Computers must be shut down to dedicate my sister

Reports of it, and a second variant, .698, have appeared sporadically in the BBSs until recently.

Chinese Language Viruses

Two other viruses known in Hong Kong BBSs are notable because they display, or attempt to display, a message in Chinese characters.

Jerusalem.J uses DOS calls to redefine four characters as two Chinese characters "Death God". The display routine fails on some video cards. It first appeared in October 1994. Interestingly, in November 1994, a message complaining that it had been named wrongly, and was actually called "Jerry virus" was posted in the local virus echo. The writer of the message claimed it was not related to Jerusalem because it "only has 30 bytes like Jerusalem".

Shatin takes a different approach to displaying Chinese characters. It uses block graphics to make the Chinese characters for "Forget me not" as a full screen display (fig. 2). It appeared in February 1995.

All these viruses have been widely reported in the local virus echo, but there have been no local reports from commercial sites.

I had hoped to give a detailed profile of Hong Kong virus writers, but firm evidence has not surfaced. The impression from numerous BBS messages is of a small number of actual writers, probably adolescent male, and a larger number of wannabe virus-writers and hanger-ons. One correspondent at different times claimed to be a virus writer and to know a virus-writing group, but not be a writer himself. He claimed to be concerned what the group would do to him if he revealed what he knew. I could not work out if he was trying to fool me, or if he was really worried, or even if the messages originated from one or more people.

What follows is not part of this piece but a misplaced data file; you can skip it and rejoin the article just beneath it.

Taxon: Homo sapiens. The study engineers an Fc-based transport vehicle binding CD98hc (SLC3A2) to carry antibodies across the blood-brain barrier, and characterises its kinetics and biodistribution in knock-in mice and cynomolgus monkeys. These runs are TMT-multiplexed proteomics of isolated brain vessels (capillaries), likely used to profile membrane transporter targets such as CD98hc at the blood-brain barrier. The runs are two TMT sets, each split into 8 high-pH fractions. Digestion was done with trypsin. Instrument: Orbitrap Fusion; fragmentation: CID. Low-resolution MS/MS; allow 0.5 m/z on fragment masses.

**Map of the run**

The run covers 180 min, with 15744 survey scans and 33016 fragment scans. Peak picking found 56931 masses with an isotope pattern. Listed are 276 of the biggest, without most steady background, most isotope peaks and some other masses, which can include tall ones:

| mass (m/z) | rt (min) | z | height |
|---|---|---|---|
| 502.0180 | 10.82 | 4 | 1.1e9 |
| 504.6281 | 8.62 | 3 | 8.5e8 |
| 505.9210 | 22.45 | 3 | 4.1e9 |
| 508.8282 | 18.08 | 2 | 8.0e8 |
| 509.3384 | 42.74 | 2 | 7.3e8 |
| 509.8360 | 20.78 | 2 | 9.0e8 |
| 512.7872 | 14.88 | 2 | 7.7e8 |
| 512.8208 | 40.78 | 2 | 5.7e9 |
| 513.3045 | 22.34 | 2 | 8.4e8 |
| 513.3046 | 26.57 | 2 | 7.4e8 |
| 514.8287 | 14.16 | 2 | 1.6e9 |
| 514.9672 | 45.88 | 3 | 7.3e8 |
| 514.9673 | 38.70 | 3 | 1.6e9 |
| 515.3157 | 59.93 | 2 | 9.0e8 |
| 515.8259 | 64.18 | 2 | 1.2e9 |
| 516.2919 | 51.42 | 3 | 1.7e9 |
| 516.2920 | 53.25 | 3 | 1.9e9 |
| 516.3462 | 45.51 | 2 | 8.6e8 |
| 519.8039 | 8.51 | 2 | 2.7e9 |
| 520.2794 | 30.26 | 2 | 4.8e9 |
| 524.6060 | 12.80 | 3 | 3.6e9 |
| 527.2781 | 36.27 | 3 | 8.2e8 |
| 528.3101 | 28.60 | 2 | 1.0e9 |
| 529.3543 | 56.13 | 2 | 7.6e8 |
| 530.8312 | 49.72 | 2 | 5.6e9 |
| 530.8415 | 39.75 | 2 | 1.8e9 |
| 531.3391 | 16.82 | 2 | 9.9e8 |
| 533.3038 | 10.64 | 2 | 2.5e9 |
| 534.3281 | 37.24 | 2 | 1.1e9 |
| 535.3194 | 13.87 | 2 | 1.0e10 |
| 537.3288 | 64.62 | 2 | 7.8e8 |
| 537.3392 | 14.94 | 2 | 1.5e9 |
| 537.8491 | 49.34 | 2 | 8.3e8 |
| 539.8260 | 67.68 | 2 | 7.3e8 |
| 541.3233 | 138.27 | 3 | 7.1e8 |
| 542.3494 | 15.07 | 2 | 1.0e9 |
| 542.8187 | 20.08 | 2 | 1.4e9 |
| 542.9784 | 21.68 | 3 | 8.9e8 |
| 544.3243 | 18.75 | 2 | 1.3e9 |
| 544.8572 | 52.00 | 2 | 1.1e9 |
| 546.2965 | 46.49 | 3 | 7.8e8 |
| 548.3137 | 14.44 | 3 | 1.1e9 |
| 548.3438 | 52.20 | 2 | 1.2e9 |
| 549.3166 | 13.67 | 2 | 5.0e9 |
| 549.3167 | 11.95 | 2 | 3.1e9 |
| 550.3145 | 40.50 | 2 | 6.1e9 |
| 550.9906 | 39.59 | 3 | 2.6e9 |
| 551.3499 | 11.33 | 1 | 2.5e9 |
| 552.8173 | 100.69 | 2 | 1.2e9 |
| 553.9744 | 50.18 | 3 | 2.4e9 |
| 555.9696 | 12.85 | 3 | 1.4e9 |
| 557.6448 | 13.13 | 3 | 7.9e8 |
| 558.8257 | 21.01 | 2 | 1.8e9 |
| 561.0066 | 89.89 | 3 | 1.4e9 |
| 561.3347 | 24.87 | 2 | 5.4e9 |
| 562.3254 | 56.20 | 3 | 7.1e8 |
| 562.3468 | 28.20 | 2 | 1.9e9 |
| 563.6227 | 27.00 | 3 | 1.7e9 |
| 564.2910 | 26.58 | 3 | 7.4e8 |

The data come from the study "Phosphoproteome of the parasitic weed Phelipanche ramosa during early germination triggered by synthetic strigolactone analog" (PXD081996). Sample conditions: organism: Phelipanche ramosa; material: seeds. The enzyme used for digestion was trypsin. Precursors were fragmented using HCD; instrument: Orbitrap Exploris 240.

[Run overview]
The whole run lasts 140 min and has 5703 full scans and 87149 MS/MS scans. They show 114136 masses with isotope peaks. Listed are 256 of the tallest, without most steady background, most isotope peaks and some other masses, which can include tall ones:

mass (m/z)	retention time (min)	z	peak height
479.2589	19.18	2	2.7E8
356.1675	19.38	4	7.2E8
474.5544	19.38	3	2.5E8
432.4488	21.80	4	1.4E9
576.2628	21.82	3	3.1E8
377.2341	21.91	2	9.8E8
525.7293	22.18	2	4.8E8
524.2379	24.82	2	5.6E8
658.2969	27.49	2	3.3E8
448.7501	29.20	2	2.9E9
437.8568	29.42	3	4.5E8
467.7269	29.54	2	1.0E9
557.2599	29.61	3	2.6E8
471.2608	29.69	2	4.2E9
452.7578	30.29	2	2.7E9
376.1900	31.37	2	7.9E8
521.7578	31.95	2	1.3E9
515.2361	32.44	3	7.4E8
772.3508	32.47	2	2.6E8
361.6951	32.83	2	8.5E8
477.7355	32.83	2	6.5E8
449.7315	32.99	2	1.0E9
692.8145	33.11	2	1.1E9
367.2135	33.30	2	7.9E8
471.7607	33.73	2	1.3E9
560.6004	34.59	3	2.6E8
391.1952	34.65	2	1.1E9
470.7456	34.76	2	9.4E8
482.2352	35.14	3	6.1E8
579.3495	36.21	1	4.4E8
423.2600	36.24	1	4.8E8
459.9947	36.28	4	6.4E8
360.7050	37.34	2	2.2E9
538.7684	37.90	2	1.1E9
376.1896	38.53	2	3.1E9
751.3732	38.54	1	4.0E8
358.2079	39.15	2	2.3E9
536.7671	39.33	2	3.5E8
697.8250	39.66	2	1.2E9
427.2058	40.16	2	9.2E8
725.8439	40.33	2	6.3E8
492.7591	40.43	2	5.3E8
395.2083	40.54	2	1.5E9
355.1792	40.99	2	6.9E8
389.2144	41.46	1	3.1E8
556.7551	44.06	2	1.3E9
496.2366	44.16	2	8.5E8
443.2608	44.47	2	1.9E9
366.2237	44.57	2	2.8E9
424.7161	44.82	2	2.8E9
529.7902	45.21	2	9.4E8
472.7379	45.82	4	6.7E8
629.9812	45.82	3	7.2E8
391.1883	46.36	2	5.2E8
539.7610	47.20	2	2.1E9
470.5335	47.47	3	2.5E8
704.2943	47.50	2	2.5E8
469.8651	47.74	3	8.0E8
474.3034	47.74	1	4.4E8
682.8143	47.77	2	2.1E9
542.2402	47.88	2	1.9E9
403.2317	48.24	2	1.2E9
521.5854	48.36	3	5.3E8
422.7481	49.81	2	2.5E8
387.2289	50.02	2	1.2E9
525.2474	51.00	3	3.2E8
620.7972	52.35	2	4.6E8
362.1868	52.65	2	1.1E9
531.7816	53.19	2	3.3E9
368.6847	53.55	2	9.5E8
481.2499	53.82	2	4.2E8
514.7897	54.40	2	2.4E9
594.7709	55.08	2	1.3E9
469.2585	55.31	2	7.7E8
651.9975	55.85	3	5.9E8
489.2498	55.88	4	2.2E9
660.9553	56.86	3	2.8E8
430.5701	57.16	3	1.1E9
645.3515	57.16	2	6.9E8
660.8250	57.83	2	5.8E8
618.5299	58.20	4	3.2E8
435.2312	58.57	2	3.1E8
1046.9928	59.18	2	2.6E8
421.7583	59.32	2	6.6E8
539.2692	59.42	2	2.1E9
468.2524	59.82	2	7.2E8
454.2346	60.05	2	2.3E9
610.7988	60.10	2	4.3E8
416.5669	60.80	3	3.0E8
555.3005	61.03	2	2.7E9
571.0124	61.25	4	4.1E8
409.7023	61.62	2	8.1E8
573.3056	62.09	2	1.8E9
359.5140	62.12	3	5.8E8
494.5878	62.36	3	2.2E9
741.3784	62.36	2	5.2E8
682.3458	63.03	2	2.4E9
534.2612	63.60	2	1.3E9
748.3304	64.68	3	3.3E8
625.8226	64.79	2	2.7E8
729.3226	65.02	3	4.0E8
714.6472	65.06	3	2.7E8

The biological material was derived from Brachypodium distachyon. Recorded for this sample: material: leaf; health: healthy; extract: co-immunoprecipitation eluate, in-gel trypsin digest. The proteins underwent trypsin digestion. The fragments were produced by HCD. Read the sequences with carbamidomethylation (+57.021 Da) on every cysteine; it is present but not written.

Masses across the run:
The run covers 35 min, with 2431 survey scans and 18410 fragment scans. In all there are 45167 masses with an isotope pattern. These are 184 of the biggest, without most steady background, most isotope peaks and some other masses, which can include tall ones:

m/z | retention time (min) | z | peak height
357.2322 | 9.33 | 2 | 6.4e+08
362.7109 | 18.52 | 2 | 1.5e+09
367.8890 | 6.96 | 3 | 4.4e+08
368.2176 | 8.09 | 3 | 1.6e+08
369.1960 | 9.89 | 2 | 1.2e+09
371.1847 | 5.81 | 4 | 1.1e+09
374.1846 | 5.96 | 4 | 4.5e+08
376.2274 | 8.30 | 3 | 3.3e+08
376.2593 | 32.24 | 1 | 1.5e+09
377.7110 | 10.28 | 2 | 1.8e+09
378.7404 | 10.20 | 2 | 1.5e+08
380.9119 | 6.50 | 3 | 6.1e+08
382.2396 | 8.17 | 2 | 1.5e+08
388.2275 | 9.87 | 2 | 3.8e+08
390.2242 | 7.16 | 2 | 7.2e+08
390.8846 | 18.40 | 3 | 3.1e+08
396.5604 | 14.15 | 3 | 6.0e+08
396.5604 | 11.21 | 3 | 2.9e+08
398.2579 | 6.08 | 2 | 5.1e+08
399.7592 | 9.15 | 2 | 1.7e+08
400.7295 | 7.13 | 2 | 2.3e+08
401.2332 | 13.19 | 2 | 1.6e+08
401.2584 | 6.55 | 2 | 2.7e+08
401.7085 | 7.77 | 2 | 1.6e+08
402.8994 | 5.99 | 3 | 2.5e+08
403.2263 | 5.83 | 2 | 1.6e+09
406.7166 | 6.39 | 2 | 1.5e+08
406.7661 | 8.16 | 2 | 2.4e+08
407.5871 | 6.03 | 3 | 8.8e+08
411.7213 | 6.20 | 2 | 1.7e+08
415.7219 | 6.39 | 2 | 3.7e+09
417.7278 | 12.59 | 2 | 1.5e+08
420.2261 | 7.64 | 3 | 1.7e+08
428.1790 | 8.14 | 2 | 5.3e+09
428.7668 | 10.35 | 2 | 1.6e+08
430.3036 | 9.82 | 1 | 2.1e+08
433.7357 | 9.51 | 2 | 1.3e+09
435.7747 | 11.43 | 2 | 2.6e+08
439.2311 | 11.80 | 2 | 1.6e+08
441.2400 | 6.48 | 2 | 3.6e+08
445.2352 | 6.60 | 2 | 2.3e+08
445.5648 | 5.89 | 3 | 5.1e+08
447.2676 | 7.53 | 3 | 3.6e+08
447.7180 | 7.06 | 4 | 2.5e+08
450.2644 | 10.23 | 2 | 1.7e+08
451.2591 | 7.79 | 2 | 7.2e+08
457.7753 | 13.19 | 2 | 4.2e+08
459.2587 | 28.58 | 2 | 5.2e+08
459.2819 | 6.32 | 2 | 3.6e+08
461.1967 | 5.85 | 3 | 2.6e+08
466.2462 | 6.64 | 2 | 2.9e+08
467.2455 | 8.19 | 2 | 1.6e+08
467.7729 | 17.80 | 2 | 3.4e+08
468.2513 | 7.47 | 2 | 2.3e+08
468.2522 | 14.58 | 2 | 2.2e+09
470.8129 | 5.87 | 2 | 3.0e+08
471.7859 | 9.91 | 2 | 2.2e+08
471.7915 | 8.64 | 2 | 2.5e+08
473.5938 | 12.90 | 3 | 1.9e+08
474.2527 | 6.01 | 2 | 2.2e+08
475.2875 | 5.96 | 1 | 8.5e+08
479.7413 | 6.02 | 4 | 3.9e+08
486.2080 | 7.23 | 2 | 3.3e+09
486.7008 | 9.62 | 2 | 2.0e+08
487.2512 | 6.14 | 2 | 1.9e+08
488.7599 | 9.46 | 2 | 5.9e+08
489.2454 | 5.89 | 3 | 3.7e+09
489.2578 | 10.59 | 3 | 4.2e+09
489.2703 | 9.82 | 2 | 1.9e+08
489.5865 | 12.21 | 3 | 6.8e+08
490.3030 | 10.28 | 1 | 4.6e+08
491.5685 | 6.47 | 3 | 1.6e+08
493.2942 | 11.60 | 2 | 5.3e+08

The Route from China

The commercial companies have more international interchange.

Literally thousands of Hong Kong companies have offices or factories in China. It is easy to imagine that this provides a channel for viruses written in China to reach the International scene. Two specific incidents suggest, but do not prove this:


In March 94, within a couple of weeks, I received two samples of AntiCMOS.A. One was from an airline, the other a manufacturing company. Both believed that the virus had come from their China branches. These were not the first samples of AntiCMOS found internationally, but they were close to that date.

The next stage in the chain is a company without an antivirus policy. In April 94, I received a sample from a large local bank. In May, a salesperson for an online banking service from that bank was found to have an infected demonstration diskette. The diskette in question was not write-protected, and the salesperson's standard procedure was to use a customer's machine to do a directory of the diskette, and then to boot the machine from it. This procedure seems designed to maximise the chances of picking up an infection and distributing it to the maximum number of customers. Since then, reports of AntiCMOS have risen.

I have had only one sample of AntiCMOS.B, in early May 94. This was collected from a computer company in Shenzen. This variant contains the text "I am Li Xibin". Li Xibin is a plausible Chinese name, that and the dates of first appearance suggest that AntiCMOS is a Chinese virus.